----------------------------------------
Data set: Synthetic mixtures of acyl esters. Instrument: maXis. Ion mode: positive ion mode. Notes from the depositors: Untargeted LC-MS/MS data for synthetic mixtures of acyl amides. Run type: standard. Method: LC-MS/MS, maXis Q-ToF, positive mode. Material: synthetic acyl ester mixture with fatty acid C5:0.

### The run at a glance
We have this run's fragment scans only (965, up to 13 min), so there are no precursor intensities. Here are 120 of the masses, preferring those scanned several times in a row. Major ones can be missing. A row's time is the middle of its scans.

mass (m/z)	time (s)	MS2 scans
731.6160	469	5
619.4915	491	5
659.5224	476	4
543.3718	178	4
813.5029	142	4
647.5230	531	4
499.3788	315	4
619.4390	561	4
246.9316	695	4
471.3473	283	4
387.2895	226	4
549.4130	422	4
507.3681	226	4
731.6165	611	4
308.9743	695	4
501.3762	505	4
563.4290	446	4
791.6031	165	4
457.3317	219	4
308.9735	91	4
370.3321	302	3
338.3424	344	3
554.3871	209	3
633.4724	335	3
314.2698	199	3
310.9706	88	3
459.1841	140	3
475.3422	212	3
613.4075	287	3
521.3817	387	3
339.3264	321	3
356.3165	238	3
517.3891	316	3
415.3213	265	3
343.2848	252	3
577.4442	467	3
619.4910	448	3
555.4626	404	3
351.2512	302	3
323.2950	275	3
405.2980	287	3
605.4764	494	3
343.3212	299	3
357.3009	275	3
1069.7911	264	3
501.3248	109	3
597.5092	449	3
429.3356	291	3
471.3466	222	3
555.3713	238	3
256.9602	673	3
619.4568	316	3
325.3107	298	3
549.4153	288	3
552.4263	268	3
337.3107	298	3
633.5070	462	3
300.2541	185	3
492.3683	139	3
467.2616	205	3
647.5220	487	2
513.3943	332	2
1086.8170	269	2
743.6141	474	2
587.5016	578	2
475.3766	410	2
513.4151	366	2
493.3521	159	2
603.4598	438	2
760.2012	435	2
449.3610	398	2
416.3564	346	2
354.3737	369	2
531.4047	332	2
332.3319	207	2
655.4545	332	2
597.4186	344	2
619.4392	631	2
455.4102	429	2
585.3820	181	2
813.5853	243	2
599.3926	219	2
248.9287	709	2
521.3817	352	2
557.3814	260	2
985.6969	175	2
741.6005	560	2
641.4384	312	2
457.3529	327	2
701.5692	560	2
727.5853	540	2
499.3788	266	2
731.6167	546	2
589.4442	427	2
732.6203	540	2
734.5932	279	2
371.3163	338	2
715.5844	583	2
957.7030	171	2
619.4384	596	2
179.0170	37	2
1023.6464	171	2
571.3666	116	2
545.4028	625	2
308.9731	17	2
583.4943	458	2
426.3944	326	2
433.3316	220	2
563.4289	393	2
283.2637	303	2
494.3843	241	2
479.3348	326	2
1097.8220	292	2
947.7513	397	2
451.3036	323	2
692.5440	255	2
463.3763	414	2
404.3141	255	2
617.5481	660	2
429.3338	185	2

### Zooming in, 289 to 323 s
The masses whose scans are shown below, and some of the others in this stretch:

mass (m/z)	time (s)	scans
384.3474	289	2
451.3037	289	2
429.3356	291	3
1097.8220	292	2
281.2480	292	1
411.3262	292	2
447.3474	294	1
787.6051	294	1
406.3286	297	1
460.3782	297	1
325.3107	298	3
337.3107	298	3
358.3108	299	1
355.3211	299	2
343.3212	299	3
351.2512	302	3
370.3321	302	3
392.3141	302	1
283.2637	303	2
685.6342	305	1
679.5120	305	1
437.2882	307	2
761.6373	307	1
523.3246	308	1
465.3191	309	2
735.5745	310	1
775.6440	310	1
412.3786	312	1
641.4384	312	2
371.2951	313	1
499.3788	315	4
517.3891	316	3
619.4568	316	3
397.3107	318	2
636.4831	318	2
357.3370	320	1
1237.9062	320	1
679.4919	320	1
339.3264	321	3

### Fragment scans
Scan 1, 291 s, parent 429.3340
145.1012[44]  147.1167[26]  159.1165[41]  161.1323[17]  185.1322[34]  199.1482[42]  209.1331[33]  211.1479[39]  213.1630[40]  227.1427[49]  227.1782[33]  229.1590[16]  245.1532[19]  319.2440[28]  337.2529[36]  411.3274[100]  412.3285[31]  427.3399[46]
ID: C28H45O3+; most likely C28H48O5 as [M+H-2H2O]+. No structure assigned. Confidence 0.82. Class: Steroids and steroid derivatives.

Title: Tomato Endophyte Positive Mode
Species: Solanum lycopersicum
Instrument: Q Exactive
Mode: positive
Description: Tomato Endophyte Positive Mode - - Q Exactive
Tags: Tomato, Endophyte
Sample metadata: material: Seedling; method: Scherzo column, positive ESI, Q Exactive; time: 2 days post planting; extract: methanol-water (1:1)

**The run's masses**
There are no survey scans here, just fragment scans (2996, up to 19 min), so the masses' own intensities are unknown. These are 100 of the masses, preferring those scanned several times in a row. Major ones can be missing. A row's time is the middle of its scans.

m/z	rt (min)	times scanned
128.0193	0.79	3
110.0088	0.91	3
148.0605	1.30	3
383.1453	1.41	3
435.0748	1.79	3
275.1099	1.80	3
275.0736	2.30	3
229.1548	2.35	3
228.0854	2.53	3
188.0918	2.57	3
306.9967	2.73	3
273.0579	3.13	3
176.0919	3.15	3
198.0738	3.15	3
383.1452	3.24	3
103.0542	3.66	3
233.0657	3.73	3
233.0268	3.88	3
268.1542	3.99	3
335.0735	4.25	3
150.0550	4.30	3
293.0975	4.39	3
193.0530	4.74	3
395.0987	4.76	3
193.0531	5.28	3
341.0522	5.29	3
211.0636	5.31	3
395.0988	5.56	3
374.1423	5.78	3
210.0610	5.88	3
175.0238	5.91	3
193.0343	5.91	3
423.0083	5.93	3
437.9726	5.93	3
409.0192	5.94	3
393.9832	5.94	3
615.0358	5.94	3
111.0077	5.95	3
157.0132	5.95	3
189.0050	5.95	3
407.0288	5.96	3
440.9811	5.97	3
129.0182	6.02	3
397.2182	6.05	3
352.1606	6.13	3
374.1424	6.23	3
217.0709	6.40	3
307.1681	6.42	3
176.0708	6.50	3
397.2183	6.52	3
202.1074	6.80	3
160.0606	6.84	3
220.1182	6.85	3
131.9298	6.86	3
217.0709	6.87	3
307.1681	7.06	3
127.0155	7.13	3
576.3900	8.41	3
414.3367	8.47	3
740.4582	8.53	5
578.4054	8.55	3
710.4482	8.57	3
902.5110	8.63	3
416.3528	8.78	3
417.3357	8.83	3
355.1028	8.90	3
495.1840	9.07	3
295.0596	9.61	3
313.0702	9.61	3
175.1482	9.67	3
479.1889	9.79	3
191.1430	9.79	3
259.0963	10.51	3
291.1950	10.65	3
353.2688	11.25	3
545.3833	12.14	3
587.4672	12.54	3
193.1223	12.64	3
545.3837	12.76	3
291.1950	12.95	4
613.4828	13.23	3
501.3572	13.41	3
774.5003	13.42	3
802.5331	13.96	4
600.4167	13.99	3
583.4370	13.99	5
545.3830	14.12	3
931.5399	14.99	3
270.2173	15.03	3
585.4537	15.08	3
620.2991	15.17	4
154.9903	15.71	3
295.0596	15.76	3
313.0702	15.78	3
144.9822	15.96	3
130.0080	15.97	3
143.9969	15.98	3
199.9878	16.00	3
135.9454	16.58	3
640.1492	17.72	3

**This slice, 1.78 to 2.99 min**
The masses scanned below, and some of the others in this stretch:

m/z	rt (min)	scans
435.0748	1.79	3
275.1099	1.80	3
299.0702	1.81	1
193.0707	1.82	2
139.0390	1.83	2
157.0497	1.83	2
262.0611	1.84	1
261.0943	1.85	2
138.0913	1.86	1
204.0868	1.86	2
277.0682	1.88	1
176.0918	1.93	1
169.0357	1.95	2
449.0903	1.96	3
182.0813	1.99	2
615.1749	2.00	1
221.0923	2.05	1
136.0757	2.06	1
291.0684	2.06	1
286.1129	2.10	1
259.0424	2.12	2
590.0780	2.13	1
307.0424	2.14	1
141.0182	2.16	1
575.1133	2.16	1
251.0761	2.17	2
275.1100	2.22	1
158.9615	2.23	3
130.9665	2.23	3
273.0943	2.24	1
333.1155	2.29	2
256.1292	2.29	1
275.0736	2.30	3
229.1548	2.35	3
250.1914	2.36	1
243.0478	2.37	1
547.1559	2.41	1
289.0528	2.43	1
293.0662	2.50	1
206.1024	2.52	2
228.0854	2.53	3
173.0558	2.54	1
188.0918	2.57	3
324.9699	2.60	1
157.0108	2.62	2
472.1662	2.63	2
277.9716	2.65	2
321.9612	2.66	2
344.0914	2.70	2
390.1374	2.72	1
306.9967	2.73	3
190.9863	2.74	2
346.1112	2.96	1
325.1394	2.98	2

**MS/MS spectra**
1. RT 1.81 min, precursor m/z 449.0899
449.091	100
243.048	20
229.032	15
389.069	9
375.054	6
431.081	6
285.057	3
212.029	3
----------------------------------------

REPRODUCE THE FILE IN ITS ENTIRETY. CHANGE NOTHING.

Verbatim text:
Data set: Synthetic mixtures of acyl esters. Instrument: maXis. Ion mode: positive ion mode. Notes from the depositors: Untargeted LC-MS/MS data for synthetic mixtures of acyl amides. Run type: standard. Method: LC-MS/MS, maXis Q-ToF, positive mode. Material: synthetic acyl ester mixture with fatty acid C5:0.

### The run at a glance
We have this run's fragment scans only (965, up to 13 min), so there are no precursor intensities. Here are 120 of the masses, preferring those scanned several times in a row. Major ones can be missing. A row's time is the middle of its scans.

mass (m/z)	time (s)	MS2 scans
731.6160	469	5
619.4915	491	5
659.5224	476	4
543.3718	178	4
813.5029	142	4
647.5230	531	4
499.3788	315	4
619.4390	561	4
246.9316	695	4
471.3473	283	4
387.2895	226	4
549.4130	422	4
507.3681	226	4
731.6165	611	4
308.9743	695	4
501.3762	505	4
563.4290	446	4
791.6031	165	4
457.3317	219	4
308.9735	91	4
370.3321	302	3
338.3424	344	3
554.3871	209	3
633.4724	335	3
314.2698	199	3
310.9706	88	3
459.1841	140	3
475.3422	212	3
613.4075	287	3
521.3817	387	3
339.3264	321	3
356.3165	238	3
517.3891	316	3
415.3213	265	3
343.2848	252	3
577.4442	467	3
619.4910	448	3
555.4626	404	3
351.2512	302	3
323.2950	275	3
405.2980	287	3
605.4764	494	3
343.3212	299	3
357.3009	275	3
1069.7911	264	3
501.3248	109	3
597.5092	449	3
429.3356	291	3
471.3466	222	3
555.3713	238	3
256.9602	673	3
619.4568	316	3
325.3107	298	3
549.4153	288	3
552.4263	268	3
337.3107	298	3
633.5070	462	3
300.2541	185	3
492.3683	139	3
467.2616	205	3
647.5220	487	2
513.3943	332	2
1086.8170	269	2
743.6141	474	2
587.5016	578	2
475.3766	410	2
513.4151	366	2
493.3521	159	2
603.4598	438	2
760.2012	435	2
449.3610	398	2
416.3564	346	2
354.3737	369	2
531.4047	332	2
332.3319	207	2
655.4545	332	2
597.4186	344	2
619.4392	631	2
455.4102	429	2
585.3820	181	2
813.5853	243	2
599.3926	219	2
248.9287	709	2
521.3817	352	2
557.3814	260	2
985.6969	175	2
741.6005	560	2
641.4384	312	2
457.3529	327	2
701.5692	560	2
727.5853	540	2
499.3788	266	2
731.6167	546	2
589.4442	427	2
732.6203	540	2
734.5932	279	2
371.3163	338	2
715.5844	583	2
957.7030	171	2
619.4384	596	2
179.0170	37	2
1023.6464	171	2
571.3666	116	2
545.4028	625	2
308.9731	17	2
583.4943	458	2
426.3944	326	2
433.3316	220	2
563.4289	393	2
283.2637	303	2
494.3843	241	2
479.3348	326	2
1097.8220	292	2
947.7513	397	2
451.3036	323	2
692.5440	255	2
463.3763	414	2
404.3141	255	2
617.5481	660	2
429.3338	185	2

### Zooming in, 289 to 323 s
The masses whose scans are shown below, and some of the others in this stretch:

mass (m/z)	time (s)	scans
384.3474	289	2
451.3037	289	2
429.3356	291	3
1097.8220	292	2
281.2480	292	1
411.3262	292	2
447.3474	294	1
787.6051	294	1
406.3286	297	1
460.3782	297	1
325.3107	298	3
337.3107	298	3
358.3108	299	1
355.3211	299	2
343.3212	299	3
351.2512	302	3
370.3321	302	3
392.3141	302	1
283.2637	303	2
685.6342	305	1
679.5120	305	1
437.2882	307	2
761.6373	307	1
523.3246	308	1
465.3191	309	2
735.5745	310	1
775.6440	310	1
412.3786	312	1
641.4384	312	2
371.2951	313	1
499.3788	315	4
517.3891	316	3
619.4568	316	3
397.3107	318	2
636.4831	318	2
357.3370	320	1
1237.9062	320	1
679.4919	320	1
339.3264	321	3

### Fragment scans
Scan 1, 291 s, parent 429.3340
145.1012[44]  147.1167[26]  159.1165[41]  161.1323[17]  185.1322[34]  199.1482[42]  209.1331[33]  211.1479[39]  213.1630[40]  227.1427[49]  227.1782[33]  229.1590[16]  245.1532[19]  319.2440[28]  337.2529[36]  411.3274[100]  412.3285[31]  427.3399[46]
ID: C28H45O3+; most likely C28H48O5 as [M+H-2H2O]+. No structure assigned. Confidence 0.82. Class: Steroids and steroid derivatives.

Title: Tomato Endophyte Positive Mode
Species: Solanum lycopersicum
Instrument: Q Exactive
Mode: positive
Description: Tomato Endophyte Positive Mode - - Q Exactive
Tags: Tomato, Endophyte
Sample metadata: material: Seedling; method: Scherzo column, positive ESI, Q Exactive; time: 2 days post planting; extract: methanol-water (1:1)

**The run's masses**
There are no survey scans here, just fragment scans (2996, up to 19 min), so the masses' own intensities are unknown. These are 100 of the masses, preferring those scanned several times in a row. Major ones can be missing. A row's time is the middle of its scans.

m/z	rt (min)	times scanned
128.0193	0.79	3
110.0088	0.91	3
148.0605	1.30	3
383.1453	1.41	3
435.0748	1.79	3
275.1099	1.80	3
275.0736	2.30	3
229.1548	2.35	3
228.0854	2.53	3
188.0918	2.57	3
306.9967	2.73	3
273.0579	3.13	3
176.0919	3.15	3
198.0738	3.15	3
383.1452	3.24	3
103.0542	3.66	3
233.0657	3.73	3
233.0268	3.88	3
268.1542	3.99	3
335.0735	4.25	3
150.0550	4.30	3
293.0975	4.39	3
193.0530	4.74	3
395.0987	4.76	3
193.0531	5.28	3
341.0522	5.29	3
211.0636	5.31	3
395.0988	5.56	3
374.1423	5.78	3
210.0610	5.88	3
175.0238	5.91	3
193.0343	5.91	3
423.0083	5.93	3
437.9726	5.93	3
409.0192	5.94	3
393.9832	5.94	3
615.0358	5.94	3
111.0077	5.95	3
157.0132	5.95	3
189.0050	5.95	3
407.0288	5.96	3
440.9811	5.97	3
129.0182	6.02	3
397.2182	6.05	3
352.1606	6.13	3
374.1424	6.23	3
217.0709	6.40	3
307.1681	6.42	3
176.0708	6.50	3
397.2183	6.52	3
202.1074	6.80	3
160.0606	6.84	3
220.1182	6.85	3
131.9298	6.86	3
217.0709	6.87	3
307.1681	7.06	3
127.0155	7.13	3
576.3900	8.41	3
414.3367	8.47	3
740.4582	8.53	5
578.4054	8.55	3
710.4482	8.57	3
902.5110	8.63	3
416.3528	8.78	3
417.3357	8.83	3
355.1028	8.90	3
495.1840	9.07	3
295.0596	9.61	3
313.0702	9.61	3
175.1482	9.67	3
479.1889	9.79	3
191.1430	9.79	3
259.0963	10.51	3
291.1950	10.65	3
353.2688	11.25	3
545.3833	12.14	3
587.4672	12.54	3
193.1223	12.64	3
545.3837	12.76	3
291.1950	12.95	4
613.4828	13.23	3
501.3572	13.41	3
774.5003	13.42	3
802.5331	13.96	4
600.4167	13.99	3
583.4370	13.99	5
545.3830	14.12	3
931.5399	14.99	3
270.2173	15.03	3
585.4537	15.08	3
620.2991	15.17	4
154.9903	15.71	3
295.0596	15.76	3
313.0702	15.78	3
144.9822	15.96	3
130.0080	15.97	3
143.9969	15.98	3
199.9878	16.00	3
135.9454	16.58	3
640.1492	17.72	3

**This slice, 1.78 to 2.99 min**
The masses scanned below, and some of the others in this stretch:

m/z	rt (min)	scans
435.0748	1.79	3
275.1099	1.80	3
299.0702	1.81	1
193.0707	1.82	2
139.0390	1.83	2
157.0497	1.83	2
262.0611	1.84	1
261.0943	1.85	2
138.0913	1.86	1
204.0868	1.86	2
277.0682	1.88	1
176.0918	1.93	1
169.0357	1.95	2
449.0903	1.96	3
182.0813	1.99	2
615.1749	2.00	1
221.0923	2.05	1
136.0757	2.06	1
291.0684	2.06	1
286.1129	2.10	1
259.0424	2.12	2
590.0780	2.13	1
307.0424	2.14	1
141.0182	2.16	1
575.1133	2.16	1
251.0761	2.17	2
275.1100	2.22	1
158.9615	2.23	3
130.9665	2.23	3
273.0943	2.24	1
333.1155	2.29	2
256.1292	2.29	1
275.0736	2.30	3
229.1548	2.35	3
250.1914	2.36	1
243.0478	2.37	1
547.1559	2.41	1
289.0528	2.43	1
293.0662	2.50	1
206.1024	2.52	2
228.0854	2.53	3
173.0558	2.54	1
188.0918	2.57	3
324.9699	2.60	1
157.0108	2.62	2
472.1662	2.63	2
277.9716	2.65	2
321.9612	2.66	2
344.0914	2.70	2
390.1374	2.72	1
306.9967	2.73	3
190.9863	2.74	2
346.1112	2.96	1
325.1394	2.98	2

**MS/MS spectra**
1. RT 1.81 min, precursor m/z 449.0899
449.091	100
243.048	20
229.032	15
389.069	9
375.054	6
431.081	6
285.057	3
212.029	3